As a business owner, it’s often necessary to borrow money to fund your company and cover major expenses. But do business loans affect personal credit? And if so, how can you ensure that a business loan doesn’t impact your personal credit score negatively? Read on to find out.
Do Business Loans Affect Personal Credit?
Your personal credit score and business credit score work similarly. They’re both numbers that represent how responsible you are as a borrower, which can influence whether you’re able to borrow money — and if so, at what cost.
However, there are plenty of differences between these two scores as well. Put simply, one reflects your personal credit history, while the other focuses solely on your business dealings. Let’s take a closer look at how personal credit and business credit differ.
What Is Personal Credit?
When you borrow money as an individual — say, you open a credit card or take out an auto loan — that activity is reported to the major credit bureaus (Experian, Equifax and TransUnion).
They then build individual credit reports based on the information shared with them.
Next, credit scoring agencies, such as FICO and VantageScore, use the information on your credit reports to generate a credit score. Personal credit scores are associated with your Social Security number.
While there are many credit scoring agencies, all with their own algorithms, the one used most commonly by lenders and creditors is your FICO score. This is a three-digit number that ranges between 300 and 850. It considers factors such as payment history, how much you owe, the length of your credit history and more to determine your score. The higher your credit score, the more likely you are to be approved for credit and with the best interest rates and terms.
On the other hand, if you have missed or late payments, default on debt, max out your credit cards and display other risky financial behavior, your FICO score will drop and you’ll have a card time accessing affordable credit in the future. A poor credit score tells lenders that you’ve had trouble with borrowing money in the past, so you might not be approved for loans or lines of credit. If you are, you will likely need to pay a higher interest rate and/or fees to compensate for the higher risk you present as a borrower.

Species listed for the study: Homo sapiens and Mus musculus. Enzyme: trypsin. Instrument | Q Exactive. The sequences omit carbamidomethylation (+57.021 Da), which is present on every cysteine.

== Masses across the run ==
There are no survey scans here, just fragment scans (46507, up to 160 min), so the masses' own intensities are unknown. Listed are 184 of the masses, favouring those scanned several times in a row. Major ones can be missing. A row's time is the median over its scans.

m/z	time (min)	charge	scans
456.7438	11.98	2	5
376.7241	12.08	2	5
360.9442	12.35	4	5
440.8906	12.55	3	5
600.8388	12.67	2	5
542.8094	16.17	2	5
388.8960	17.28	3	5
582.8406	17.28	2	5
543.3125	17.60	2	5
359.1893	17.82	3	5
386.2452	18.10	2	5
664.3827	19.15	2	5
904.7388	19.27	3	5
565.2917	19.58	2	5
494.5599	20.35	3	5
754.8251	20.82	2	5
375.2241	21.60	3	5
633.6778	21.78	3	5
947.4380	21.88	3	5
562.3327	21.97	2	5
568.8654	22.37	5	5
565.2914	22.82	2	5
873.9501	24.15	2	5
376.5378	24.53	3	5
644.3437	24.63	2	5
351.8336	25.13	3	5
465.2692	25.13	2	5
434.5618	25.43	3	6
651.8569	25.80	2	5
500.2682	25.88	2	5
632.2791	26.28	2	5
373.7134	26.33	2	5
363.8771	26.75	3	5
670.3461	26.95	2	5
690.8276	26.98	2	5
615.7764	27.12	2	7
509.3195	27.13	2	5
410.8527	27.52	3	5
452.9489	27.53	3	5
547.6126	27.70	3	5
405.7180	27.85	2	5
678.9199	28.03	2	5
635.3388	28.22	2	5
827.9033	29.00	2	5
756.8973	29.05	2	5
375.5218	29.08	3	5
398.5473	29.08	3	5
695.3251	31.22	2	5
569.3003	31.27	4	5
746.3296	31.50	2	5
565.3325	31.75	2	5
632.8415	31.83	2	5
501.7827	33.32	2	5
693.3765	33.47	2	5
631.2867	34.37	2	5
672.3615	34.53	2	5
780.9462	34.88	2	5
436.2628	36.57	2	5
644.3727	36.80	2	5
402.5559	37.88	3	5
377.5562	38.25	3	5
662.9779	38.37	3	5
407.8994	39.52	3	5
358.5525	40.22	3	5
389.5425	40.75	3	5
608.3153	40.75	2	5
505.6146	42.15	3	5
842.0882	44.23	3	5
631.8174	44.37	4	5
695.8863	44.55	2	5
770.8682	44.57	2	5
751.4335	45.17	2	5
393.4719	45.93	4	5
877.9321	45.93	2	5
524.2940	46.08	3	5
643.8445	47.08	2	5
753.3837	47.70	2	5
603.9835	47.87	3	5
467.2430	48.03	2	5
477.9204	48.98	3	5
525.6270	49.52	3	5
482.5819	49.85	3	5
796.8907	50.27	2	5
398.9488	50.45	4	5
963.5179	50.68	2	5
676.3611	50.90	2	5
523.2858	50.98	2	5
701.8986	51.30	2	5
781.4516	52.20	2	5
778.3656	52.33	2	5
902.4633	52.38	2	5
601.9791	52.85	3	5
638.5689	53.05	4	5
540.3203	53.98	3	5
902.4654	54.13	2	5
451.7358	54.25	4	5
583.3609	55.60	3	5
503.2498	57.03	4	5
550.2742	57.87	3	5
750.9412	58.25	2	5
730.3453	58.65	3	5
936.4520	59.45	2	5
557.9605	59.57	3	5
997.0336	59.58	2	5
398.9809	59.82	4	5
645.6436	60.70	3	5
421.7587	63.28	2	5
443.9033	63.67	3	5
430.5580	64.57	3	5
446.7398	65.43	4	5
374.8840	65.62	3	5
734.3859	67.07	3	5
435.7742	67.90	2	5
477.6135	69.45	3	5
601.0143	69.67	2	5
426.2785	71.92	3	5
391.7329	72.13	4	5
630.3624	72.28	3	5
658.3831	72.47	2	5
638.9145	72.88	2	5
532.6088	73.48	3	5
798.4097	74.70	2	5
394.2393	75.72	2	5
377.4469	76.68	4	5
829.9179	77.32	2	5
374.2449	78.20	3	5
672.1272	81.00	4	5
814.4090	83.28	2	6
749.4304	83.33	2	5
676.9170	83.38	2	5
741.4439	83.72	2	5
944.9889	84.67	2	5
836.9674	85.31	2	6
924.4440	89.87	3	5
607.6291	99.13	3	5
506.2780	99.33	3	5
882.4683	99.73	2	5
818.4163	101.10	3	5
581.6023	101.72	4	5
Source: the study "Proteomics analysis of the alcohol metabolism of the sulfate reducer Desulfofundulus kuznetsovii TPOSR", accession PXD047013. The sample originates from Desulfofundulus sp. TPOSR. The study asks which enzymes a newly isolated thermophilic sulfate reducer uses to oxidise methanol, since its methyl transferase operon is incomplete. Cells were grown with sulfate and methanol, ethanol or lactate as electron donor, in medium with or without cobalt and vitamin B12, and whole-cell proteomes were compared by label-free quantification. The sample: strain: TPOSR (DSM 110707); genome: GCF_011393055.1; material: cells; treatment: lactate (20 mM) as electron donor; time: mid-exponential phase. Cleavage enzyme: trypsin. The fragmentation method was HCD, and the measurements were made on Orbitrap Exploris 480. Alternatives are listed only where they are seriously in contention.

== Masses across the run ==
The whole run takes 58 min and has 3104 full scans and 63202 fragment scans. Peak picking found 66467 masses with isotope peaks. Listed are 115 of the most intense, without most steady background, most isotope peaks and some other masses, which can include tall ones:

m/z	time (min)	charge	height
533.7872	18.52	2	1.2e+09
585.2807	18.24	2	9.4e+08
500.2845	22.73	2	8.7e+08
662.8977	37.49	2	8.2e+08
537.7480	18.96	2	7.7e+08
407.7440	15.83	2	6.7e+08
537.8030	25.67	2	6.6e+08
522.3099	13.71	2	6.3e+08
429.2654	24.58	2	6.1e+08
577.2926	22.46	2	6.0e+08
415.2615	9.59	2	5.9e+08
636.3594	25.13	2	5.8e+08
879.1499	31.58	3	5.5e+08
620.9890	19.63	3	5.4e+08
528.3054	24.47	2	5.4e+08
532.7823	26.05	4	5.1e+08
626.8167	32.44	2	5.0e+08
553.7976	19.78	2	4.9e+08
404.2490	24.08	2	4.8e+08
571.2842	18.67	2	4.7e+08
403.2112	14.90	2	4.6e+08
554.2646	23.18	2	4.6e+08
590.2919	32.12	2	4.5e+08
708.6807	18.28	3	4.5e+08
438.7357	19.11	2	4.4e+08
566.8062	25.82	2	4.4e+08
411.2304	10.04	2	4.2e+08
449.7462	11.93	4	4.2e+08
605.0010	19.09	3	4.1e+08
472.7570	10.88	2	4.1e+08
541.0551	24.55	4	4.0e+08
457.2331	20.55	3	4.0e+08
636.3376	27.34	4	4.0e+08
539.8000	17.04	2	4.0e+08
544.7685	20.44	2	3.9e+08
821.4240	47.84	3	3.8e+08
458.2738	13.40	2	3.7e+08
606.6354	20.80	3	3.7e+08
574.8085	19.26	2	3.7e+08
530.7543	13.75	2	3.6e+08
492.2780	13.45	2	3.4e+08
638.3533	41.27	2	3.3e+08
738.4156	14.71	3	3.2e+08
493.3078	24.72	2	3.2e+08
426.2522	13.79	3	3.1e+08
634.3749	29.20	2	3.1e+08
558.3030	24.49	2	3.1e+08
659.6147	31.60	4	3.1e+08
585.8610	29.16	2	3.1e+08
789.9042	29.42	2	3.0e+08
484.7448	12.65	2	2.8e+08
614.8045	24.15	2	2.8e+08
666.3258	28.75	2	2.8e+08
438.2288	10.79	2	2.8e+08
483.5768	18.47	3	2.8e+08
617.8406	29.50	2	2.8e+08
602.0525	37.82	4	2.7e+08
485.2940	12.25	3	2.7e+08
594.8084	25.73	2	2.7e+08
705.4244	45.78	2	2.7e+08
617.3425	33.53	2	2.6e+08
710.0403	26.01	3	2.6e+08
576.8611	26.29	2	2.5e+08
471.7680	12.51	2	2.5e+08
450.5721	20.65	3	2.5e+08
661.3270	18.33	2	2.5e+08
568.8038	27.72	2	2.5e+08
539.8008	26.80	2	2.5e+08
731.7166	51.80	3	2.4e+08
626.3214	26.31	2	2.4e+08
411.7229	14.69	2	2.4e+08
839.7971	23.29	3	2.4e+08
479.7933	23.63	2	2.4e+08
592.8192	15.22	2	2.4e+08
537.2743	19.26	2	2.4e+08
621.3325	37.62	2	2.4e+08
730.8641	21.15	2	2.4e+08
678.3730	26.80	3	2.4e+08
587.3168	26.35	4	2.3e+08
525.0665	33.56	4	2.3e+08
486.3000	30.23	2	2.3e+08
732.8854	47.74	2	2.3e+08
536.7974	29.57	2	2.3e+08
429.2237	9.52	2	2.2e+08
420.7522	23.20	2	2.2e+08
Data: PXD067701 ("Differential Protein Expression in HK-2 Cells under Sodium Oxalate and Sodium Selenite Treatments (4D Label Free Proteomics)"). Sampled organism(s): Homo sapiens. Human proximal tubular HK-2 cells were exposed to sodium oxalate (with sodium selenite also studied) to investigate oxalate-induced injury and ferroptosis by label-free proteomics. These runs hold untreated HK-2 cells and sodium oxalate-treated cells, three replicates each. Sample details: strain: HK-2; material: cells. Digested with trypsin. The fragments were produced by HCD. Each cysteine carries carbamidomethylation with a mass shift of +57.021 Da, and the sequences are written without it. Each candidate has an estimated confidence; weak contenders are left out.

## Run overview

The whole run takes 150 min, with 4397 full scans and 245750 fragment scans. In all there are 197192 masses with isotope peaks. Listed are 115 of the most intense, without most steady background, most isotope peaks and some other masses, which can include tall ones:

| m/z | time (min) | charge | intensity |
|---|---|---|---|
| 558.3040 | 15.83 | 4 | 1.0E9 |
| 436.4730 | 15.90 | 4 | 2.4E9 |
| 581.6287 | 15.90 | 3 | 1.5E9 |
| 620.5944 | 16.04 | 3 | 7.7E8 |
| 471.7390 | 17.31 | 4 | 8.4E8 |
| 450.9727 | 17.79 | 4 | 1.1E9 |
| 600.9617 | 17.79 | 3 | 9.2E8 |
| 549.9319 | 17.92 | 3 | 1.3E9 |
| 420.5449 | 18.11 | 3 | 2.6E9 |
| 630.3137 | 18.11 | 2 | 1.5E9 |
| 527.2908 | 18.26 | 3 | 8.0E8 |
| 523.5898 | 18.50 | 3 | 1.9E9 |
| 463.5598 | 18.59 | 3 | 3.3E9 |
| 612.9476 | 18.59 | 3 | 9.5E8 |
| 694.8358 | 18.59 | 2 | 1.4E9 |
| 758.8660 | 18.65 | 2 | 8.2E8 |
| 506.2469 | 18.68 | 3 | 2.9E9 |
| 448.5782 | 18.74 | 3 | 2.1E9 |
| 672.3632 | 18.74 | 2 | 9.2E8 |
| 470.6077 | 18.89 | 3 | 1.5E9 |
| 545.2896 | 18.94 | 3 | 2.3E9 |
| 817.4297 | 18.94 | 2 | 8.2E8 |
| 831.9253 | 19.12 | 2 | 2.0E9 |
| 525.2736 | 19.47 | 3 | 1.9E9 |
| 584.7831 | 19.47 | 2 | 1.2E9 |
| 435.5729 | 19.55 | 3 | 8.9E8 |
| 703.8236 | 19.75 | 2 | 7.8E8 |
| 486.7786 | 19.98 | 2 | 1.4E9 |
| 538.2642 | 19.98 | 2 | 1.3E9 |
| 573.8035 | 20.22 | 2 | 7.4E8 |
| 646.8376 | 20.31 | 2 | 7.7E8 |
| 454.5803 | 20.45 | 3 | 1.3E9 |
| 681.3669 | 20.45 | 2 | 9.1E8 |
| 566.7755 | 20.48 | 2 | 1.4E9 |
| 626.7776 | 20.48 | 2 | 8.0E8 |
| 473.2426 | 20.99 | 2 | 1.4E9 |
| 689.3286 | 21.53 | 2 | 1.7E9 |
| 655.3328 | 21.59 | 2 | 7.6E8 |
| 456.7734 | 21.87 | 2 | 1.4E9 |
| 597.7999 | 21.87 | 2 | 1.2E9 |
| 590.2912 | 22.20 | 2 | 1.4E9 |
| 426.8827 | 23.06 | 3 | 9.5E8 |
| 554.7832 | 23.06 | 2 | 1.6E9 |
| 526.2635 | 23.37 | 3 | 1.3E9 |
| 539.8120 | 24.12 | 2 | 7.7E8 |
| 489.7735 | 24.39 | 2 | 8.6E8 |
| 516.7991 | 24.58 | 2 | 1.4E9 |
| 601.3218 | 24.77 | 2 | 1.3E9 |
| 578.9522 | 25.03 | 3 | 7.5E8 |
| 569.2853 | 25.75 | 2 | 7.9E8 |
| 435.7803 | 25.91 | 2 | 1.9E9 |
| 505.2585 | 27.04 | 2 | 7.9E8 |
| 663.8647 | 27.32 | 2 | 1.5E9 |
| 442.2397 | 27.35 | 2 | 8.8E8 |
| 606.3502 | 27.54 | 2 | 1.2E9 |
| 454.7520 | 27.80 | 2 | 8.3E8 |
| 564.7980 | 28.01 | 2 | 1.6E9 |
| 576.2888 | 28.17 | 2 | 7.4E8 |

What Is Business Credit?
When you start a business, you need to establish an Employee Identification Number (EIN) in order to file taxes. Once you’ve obtained this number, your business’s financial history builds and so does its associated credit reports and score.
Your business credit score gives loan providers, vendors, suppliers, etc. a sense of your creditworthiness when it comes to borrowing money for commercial purposes. Credit bureaus like Experian and Equifax generate business credit reports and scores, as does Dun & Bradstreet, which calculates business credit scores only.
The bureaus consider many of the same factors as they do for personal scores, such as payment history and amounts owed. However, they also look at business-related factors such as how long you’ve been in business, how many employees you have, what industry you’re in and any public records such as bankruptcies or liens. Business credit scores range from 1-100 (100 being the highest score). Business scores that rely on the FICO Small Business Scoring Service (FICO SBSS) range from 0 to 300.